DISTRIBUTION AND MAPPING OF THE CRETACEOUS TEPEE BUTTES OF THE WESTERN INTERIOR SEAWAY
A total of 106 buttes were studied in more detail at two sites ~32 km south of Colorado Springs, CO and ~5 km north east of Boone, CO. Six separate lithofacies were identified in outcrops of the Tepee Buttes and mapped at the meter scale: (I) vuggy facies, abundant vugs with thick cement rinds and coarse calcite spar and few fossils; (II) articulated clam facies, mostly articulated lucinids with some vugs; (III) muddy clam facies, lucinid clams in micrite; (IV) limestone concretion facies; (V) micrite facies; and (VI) microbialite facies, little to no fossil material with little to no early cement rinds around voids. Previous studies of the Tepee Buttes described a concentric arrangement of facies within each butte that ringed an inner, central vent pipe. Results of this study found that the facies showed distinct bedding patterns, suggesting vertical stacking of facies, rather than concentric arrangement.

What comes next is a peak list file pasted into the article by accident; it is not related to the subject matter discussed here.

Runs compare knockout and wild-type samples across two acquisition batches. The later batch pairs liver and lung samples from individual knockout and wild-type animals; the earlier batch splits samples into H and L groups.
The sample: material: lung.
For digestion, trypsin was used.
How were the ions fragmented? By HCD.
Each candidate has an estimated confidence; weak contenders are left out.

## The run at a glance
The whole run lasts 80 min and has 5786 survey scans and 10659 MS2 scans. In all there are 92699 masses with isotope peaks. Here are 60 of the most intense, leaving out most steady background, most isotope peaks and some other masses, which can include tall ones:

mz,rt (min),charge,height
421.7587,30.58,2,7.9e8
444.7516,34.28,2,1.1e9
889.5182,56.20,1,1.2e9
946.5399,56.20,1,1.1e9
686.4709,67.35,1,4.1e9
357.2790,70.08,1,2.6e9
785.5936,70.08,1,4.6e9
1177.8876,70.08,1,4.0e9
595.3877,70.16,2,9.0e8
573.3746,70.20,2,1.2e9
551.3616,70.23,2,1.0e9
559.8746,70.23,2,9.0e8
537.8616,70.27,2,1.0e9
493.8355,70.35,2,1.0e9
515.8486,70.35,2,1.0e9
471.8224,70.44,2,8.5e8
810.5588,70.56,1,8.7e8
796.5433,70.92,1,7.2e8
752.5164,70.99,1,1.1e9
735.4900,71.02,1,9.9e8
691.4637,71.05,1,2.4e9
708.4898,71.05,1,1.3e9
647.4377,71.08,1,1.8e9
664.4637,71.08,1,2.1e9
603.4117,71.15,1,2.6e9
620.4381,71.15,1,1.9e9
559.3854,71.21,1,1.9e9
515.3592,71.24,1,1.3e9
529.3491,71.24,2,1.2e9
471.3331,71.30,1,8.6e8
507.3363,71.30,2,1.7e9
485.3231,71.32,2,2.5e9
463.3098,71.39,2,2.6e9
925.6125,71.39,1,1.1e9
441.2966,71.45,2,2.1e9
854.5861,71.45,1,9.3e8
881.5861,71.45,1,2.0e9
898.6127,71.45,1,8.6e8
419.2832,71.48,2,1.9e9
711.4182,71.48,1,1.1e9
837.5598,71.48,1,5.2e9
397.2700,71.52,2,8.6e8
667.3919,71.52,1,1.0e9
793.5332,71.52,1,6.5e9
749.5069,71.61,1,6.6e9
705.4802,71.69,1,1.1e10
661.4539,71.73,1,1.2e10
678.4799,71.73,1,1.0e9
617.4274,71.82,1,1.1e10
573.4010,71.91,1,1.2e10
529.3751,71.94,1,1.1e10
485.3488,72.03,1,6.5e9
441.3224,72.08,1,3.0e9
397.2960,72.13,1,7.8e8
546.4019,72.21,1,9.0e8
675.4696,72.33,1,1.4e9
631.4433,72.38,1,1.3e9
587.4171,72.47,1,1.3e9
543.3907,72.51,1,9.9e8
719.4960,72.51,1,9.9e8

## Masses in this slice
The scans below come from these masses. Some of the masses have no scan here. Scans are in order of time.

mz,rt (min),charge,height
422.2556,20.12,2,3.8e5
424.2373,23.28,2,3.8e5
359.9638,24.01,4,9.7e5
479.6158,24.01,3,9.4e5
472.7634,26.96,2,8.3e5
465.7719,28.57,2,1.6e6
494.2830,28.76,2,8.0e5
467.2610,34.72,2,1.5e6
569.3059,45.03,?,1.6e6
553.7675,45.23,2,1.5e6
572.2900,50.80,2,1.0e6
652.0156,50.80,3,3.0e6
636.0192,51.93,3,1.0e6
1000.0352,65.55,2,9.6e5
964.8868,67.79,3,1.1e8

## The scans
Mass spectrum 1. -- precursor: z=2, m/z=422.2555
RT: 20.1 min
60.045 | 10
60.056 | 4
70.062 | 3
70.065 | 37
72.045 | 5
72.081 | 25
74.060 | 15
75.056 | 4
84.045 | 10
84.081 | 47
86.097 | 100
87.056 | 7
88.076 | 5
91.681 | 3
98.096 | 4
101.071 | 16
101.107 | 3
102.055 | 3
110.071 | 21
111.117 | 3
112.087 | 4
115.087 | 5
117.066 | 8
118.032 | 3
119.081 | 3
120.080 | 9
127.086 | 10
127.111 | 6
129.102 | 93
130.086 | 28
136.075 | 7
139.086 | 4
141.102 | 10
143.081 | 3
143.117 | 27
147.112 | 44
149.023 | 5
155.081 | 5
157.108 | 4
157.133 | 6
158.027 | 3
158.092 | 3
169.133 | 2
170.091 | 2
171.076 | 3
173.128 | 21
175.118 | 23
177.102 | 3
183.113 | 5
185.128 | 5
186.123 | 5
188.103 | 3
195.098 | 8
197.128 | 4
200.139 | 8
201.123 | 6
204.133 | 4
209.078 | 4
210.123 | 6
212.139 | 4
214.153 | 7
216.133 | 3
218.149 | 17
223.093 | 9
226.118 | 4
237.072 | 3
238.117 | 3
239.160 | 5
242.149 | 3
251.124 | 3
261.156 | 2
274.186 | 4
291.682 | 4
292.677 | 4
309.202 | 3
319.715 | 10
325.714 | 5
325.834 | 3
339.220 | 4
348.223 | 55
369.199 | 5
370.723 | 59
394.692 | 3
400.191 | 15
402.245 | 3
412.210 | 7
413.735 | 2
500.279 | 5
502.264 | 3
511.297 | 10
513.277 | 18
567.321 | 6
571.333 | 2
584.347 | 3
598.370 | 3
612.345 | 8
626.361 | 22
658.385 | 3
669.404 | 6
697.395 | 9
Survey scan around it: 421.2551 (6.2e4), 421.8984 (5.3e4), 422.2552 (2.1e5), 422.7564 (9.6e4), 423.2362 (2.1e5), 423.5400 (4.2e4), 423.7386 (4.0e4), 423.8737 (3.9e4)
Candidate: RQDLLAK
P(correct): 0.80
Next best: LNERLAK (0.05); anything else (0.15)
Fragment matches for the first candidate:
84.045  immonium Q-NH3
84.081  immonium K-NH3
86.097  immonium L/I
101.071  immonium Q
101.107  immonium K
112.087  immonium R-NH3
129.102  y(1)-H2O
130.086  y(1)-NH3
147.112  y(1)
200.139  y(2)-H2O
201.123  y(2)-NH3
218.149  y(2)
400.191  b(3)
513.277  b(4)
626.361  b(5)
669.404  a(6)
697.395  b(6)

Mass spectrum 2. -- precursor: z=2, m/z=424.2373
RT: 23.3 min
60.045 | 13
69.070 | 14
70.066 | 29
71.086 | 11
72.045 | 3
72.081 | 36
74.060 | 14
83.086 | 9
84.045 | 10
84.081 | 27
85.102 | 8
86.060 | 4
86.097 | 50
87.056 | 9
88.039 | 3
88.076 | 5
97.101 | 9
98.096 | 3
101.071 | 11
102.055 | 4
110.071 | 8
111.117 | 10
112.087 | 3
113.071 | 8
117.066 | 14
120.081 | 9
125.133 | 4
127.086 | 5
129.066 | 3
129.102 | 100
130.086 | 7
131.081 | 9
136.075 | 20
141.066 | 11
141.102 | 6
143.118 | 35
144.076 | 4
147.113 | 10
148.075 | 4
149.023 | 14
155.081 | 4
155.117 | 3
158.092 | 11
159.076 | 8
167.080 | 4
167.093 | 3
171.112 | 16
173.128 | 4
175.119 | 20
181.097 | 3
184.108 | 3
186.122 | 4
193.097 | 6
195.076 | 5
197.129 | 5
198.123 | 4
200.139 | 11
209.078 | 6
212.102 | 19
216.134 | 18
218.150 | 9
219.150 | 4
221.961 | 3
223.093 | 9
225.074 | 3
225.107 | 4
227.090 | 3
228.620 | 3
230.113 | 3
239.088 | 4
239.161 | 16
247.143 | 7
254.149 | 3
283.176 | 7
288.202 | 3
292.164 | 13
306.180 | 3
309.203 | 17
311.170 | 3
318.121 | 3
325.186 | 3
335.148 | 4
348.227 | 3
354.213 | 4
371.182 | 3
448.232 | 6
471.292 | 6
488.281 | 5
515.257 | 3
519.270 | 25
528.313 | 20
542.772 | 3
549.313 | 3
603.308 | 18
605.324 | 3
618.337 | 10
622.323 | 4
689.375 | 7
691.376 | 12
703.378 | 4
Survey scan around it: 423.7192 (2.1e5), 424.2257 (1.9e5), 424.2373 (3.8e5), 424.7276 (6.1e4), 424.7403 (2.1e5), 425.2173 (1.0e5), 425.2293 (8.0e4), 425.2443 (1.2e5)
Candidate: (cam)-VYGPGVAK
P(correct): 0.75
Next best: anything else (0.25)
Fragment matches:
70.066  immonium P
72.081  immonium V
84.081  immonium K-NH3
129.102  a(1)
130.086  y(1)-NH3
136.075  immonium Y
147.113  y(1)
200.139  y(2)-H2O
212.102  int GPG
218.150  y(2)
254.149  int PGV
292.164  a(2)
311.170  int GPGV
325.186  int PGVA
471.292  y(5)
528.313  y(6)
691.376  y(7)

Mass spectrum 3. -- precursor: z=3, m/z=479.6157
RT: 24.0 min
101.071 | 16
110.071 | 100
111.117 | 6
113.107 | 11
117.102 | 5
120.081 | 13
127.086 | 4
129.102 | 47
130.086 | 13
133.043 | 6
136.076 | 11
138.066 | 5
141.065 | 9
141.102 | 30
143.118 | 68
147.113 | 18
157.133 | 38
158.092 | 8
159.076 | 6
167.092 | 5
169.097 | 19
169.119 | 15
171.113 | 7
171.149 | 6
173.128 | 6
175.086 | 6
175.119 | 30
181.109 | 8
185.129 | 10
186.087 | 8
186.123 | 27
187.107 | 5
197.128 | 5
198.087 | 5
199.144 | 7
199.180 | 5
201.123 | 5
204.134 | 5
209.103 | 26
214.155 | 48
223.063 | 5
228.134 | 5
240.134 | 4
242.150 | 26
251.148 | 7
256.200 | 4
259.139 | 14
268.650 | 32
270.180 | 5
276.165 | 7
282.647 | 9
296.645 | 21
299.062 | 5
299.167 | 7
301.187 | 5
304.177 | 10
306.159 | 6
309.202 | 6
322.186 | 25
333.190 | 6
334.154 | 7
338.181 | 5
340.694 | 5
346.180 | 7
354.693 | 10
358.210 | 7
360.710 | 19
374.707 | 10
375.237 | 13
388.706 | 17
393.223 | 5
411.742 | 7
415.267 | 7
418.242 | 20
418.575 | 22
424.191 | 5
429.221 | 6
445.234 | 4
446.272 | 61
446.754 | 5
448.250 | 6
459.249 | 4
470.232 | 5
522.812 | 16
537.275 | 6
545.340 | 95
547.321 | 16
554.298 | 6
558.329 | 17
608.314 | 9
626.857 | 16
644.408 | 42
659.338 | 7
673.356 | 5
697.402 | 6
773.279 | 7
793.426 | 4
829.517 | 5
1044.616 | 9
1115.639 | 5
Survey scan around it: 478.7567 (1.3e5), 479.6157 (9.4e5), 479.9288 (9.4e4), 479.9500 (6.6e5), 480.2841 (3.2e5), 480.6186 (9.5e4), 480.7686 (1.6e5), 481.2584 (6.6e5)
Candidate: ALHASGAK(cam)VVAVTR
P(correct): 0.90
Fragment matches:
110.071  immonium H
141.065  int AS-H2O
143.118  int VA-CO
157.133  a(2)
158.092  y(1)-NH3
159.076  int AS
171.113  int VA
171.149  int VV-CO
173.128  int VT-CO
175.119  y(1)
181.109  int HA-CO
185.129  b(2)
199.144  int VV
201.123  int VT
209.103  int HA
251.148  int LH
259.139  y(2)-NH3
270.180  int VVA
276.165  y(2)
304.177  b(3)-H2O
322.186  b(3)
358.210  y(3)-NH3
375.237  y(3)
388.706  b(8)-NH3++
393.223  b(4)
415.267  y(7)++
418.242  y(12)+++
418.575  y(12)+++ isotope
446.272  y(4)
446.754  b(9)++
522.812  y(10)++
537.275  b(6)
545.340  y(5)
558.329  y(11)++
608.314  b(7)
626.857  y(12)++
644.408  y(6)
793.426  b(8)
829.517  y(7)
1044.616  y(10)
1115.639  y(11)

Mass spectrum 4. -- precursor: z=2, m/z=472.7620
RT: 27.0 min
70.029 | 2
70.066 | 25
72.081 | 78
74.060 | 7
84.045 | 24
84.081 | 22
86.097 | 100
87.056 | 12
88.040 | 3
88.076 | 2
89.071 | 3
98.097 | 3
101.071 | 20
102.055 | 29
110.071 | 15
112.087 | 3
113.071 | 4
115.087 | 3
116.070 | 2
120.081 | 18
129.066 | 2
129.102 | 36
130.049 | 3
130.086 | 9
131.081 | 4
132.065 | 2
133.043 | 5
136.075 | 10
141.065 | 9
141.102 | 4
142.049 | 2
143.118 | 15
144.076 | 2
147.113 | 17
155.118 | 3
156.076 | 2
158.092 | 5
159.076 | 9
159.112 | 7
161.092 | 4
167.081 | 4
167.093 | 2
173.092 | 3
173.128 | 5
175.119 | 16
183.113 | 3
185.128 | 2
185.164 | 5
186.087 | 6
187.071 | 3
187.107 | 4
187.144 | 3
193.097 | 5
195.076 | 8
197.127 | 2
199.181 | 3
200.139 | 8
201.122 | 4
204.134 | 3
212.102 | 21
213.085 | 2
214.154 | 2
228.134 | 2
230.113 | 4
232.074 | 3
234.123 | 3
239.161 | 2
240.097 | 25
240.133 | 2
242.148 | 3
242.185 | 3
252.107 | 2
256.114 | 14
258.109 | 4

The lithofacies on 106 separate buttes were mapped using differential GPS receivers. Preliminary analysis shows that a majority of the buttes (39%) are dominated by facies II, while only 16% are dominated by facies III. Facies I and VI each dominated 22% of the buttes mapped (facies VI and V had little mappable outcrop). If the buttes had a concentric arrangement of facies around a vent core, the same facies would be expected at the top and center of each butte. Our results show the presence of different facies at the center tops of different buttes. Therefore, these seep carbonates probably accumulated as vertical stacks of rapidly cemented carbonate that may or may not have had significant relief above the sea floor.